Iowa is 5th ‘best run’ state, well ahead of Texas and Mass.
Iowa is the fifth “best run” state in the country, according to a new study by 24/7WallSt.com, a web site that publishes lists and writes about business trends .
Rankings released Monday cite Iowa’s low unemployment rate, high level of high school graduates and broad health insurance coverage.
“ Well-run states have a great deal in common with well-run corporations,” the study said. “Books are kept balanced. Investment is prudent. Debt is sustainable. Innovation is prized. Workers are well-chosen and well-trained. Executives, including elected and appointed officials, are retained based on merit and not politics.”
To determine how well a state is run, the study looked at a variety of factors, including credit scores and debt and “how a state uses its resources to provide its residents with high living standards.”
Normally in rankings like these Iowans look to see who was at the top (Wyoming) and bottom (California) and where neighboring states placed. In this case, all of Iowa’s were in the top half, except for Illinois, which was No. 49. Nebraska was No. 2; Minnesota, No. 4; South Dakota, No. 10; Wisconsin, No. 16; and Missouri was No. 20.
But there are three other states Iowan’s might want to look at for comparison purposes, given that the state’s caucuses are nearly upon us and that three of this year’s Republican candidates are former or current governors.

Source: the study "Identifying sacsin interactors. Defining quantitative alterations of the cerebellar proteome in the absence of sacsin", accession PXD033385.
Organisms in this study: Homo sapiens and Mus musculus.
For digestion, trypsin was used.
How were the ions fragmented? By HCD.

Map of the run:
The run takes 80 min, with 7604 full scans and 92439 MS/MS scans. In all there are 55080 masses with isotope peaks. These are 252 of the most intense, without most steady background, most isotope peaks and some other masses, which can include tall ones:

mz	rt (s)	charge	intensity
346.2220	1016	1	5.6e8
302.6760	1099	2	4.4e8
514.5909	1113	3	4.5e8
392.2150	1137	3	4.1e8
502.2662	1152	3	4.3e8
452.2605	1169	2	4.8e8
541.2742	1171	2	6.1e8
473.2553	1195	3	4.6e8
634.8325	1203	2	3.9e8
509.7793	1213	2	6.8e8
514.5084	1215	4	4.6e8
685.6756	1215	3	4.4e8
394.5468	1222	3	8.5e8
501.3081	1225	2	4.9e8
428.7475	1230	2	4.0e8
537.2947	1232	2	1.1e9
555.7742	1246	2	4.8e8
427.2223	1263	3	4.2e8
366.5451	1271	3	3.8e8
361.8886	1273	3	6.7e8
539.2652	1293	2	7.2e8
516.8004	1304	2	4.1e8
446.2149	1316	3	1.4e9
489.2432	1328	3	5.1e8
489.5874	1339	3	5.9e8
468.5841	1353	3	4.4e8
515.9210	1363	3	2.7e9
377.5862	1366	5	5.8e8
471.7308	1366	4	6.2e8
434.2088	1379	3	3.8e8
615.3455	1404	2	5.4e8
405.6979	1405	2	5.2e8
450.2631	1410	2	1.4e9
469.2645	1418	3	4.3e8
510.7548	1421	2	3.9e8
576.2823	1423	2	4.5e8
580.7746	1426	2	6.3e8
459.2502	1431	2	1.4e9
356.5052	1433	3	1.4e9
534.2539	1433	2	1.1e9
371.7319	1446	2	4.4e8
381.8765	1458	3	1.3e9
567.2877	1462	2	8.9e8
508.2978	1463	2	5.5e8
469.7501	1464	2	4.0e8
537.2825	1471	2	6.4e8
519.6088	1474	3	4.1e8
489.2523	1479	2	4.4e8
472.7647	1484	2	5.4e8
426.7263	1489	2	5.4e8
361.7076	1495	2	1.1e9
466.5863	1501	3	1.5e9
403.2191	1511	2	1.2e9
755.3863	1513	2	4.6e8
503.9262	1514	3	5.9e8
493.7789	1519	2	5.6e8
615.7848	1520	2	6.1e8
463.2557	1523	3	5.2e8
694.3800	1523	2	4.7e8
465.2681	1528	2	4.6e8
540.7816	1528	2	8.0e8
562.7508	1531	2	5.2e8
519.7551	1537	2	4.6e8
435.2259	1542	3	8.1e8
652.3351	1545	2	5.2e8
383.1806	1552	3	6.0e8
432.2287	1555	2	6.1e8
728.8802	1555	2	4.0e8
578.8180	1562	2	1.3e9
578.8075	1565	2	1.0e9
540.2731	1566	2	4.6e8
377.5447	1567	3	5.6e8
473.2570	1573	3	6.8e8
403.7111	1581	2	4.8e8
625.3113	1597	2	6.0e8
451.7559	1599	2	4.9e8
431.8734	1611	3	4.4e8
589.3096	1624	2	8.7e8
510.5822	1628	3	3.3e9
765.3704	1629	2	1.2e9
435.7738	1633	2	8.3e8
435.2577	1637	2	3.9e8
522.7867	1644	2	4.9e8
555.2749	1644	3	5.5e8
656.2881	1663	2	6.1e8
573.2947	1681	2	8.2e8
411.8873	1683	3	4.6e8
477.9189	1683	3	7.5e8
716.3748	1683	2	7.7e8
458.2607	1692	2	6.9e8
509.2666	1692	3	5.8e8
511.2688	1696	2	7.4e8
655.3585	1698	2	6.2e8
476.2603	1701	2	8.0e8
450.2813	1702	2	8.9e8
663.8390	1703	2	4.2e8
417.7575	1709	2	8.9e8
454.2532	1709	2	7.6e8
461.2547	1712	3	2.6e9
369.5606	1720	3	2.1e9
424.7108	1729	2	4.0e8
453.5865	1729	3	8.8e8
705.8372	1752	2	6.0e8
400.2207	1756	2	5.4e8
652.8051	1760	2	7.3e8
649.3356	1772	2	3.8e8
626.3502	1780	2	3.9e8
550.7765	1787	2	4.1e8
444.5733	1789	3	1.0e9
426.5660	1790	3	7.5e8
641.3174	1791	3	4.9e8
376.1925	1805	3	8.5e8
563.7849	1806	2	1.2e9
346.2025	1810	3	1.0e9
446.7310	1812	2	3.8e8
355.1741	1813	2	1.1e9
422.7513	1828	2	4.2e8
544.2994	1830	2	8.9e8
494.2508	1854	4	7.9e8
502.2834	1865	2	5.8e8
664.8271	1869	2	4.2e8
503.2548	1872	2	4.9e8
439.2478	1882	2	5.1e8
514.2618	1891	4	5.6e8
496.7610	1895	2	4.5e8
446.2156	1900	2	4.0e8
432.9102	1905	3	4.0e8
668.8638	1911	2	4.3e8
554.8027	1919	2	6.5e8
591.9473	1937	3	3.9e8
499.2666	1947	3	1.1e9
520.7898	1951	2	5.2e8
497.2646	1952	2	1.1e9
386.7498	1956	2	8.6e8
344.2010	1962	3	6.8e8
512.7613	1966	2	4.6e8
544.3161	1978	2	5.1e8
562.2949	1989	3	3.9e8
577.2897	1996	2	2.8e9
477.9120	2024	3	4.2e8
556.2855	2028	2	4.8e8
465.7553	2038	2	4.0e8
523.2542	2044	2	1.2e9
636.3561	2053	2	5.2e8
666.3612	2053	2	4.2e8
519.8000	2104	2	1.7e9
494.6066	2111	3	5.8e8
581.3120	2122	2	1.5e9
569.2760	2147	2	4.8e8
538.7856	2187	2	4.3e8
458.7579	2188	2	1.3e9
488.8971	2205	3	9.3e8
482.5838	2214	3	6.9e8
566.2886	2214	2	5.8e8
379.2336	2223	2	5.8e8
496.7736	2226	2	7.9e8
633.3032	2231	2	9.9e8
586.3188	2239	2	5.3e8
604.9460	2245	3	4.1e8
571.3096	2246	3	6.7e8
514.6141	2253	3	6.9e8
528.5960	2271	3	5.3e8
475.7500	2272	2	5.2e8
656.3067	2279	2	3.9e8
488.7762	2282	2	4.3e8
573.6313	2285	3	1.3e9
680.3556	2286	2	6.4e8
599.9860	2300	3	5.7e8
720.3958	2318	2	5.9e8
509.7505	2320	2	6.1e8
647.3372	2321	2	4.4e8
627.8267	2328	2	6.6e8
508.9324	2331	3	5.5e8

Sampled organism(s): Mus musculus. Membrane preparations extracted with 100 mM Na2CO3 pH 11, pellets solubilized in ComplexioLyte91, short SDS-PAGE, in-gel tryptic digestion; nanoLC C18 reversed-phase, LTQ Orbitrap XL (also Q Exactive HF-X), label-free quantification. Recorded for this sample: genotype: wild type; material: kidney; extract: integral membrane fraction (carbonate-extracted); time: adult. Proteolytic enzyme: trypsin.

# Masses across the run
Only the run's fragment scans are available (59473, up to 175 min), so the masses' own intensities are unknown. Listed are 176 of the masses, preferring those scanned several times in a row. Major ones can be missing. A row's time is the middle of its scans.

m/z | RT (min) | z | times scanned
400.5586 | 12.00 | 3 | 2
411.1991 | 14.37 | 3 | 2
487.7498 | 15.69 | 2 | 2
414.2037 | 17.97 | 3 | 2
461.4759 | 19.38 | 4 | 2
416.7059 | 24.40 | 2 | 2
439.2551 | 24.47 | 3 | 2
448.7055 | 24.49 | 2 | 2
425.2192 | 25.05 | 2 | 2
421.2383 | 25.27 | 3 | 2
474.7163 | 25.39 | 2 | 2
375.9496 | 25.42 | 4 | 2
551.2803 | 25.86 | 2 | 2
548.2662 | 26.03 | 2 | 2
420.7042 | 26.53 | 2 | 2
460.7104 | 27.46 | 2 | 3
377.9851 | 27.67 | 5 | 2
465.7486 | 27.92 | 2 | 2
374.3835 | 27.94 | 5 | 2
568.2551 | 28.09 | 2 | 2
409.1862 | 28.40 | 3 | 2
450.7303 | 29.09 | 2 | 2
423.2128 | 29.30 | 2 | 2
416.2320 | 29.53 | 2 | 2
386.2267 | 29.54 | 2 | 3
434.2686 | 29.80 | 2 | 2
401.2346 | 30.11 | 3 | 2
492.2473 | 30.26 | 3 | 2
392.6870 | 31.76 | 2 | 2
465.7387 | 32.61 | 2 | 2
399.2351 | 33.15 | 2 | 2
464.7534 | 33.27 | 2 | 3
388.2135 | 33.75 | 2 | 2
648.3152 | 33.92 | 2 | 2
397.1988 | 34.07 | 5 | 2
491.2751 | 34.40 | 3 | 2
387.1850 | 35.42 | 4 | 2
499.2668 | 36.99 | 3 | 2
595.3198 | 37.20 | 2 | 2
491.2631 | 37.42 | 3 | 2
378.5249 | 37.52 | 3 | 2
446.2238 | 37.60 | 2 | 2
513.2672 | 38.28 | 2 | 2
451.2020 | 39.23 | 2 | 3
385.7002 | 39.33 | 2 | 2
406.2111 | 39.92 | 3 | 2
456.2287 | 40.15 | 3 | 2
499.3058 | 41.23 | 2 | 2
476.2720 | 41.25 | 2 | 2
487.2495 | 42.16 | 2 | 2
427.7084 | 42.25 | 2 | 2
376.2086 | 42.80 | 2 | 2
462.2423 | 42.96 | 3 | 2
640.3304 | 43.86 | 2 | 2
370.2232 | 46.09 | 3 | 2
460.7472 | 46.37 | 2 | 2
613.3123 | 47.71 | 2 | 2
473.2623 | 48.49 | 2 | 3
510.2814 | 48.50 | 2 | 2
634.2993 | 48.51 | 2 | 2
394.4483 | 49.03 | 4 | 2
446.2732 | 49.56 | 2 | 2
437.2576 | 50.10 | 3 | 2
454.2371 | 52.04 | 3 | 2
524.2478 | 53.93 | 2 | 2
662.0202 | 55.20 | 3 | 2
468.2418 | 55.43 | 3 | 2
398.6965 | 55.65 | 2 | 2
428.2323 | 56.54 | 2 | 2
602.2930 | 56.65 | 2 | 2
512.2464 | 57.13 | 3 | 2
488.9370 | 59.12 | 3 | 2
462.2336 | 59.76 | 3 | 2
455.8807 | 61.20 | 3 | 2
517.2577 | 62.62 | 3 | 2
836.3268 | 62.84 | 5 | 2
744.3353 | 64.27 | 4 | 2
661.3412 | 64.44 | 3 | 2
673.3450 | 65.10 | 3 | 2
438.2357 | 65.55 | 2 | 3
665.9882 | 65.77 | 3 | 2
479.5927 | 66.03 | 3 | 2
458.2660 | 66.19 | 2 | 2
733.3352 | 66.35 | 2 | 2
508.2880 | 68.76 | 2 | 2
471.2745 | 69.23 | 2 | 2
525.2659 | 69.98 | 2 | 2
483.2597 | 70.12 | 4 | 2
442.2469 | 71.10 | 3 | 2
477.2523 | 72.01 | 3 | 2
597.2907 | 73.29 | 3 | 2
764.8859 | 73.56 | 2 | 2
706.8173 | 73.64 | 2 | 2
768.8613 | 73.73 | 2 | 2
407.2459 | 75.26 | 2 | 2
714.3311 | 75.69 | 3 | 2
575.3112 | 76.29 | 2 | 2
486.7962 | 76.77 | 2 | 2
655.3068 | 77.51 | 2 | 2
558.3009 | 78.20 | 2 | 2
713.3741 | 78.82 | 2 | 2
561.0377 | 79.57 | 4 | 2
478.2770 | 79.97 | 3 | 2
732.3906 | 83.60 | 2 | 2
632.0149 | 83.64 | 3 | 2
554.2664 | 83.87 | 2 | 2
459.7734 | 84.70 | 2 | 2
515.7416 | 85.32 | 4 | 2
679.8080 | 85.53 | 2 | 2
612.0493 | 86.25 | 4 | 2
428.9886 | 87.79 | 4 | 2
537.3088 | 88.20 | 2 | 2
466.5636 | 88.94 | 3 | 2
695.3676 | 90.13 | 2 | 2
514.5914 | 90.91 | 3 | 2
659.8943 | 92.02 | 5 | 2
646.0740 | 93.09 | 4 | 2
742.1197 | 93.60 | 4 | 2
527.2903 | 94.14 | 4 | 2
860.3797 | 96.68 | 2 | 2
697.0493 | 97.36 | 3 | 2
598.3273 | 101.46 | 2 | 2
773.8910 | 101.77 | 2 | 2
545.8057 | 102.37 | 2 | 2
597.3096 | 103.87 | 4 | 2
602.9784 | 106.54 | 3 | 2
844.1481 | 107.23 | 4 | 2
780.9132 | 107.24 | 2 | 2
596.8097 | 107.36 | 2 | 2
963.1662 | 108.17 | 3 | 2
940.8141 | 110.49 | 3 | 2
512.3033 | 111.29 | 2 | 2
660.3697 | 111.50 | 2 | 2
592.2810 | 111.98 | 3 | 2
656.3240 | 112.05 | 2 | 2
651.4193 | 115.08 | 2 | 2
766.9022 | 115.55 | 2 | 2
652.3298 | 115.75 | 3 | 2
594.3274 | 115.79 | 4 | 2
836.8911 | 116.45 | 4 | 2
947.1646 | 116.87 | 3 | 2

Utah, where Jon Huntsman was governor from 2004 to 2009, is No. 6, right behind Iowa. The study gives Utah high marks for low crime and high graduation rates. Most of its other rankings are slightly worse than Iowa.
Texas, where Rick Perry has been governor since late 2000, ranks No. 25. The state has the second lowest ratio of state debt per capita ($1,240, compared with $2,117 for Iowa) and the highest percentage of citizens without health insurance 23.7 percent. The state also has one of the worst high school graduation rates (80.9 percent, compared with Iowa’s 90.6 percent rate.)
Massachusetts, where Mitt Romney was governor from 2003 to 2007, is No. 30. Massachusetts has the lowest number of residents without health care (4.4 percent, compared with 9.6 percent for Iowa) and the highest debt per capita ratio, $11,357. The reason for that high ratio is the state spends a lot on needy families and pension benefits for retired state employees, the study said.
One other state Iowan’s might be curious about during this political season is New Hampshire. It ranks No. 13 with low unemployment (5.4 percent) and the lowest poverty of any state (8.1 percent), but like Massachusetts, New Hampshire has high per capita debt, $6,357, which is the seventh worst in the country.
HOW IOWA RANKS
No. 5 Best “run state,” behind No. 1 Wyoming, No. 2 Nebraska, No. 3 North Dakota and No. 4 Minnesota.
No. 6 Lowest (9.3 percent) without health insurance.
No. 8 Lowest unemployment rate, 6 percent.
No. 13 Lowest state debt per capita, $2,117.
No. 14 Lowest (11.9 percent) below poverty line.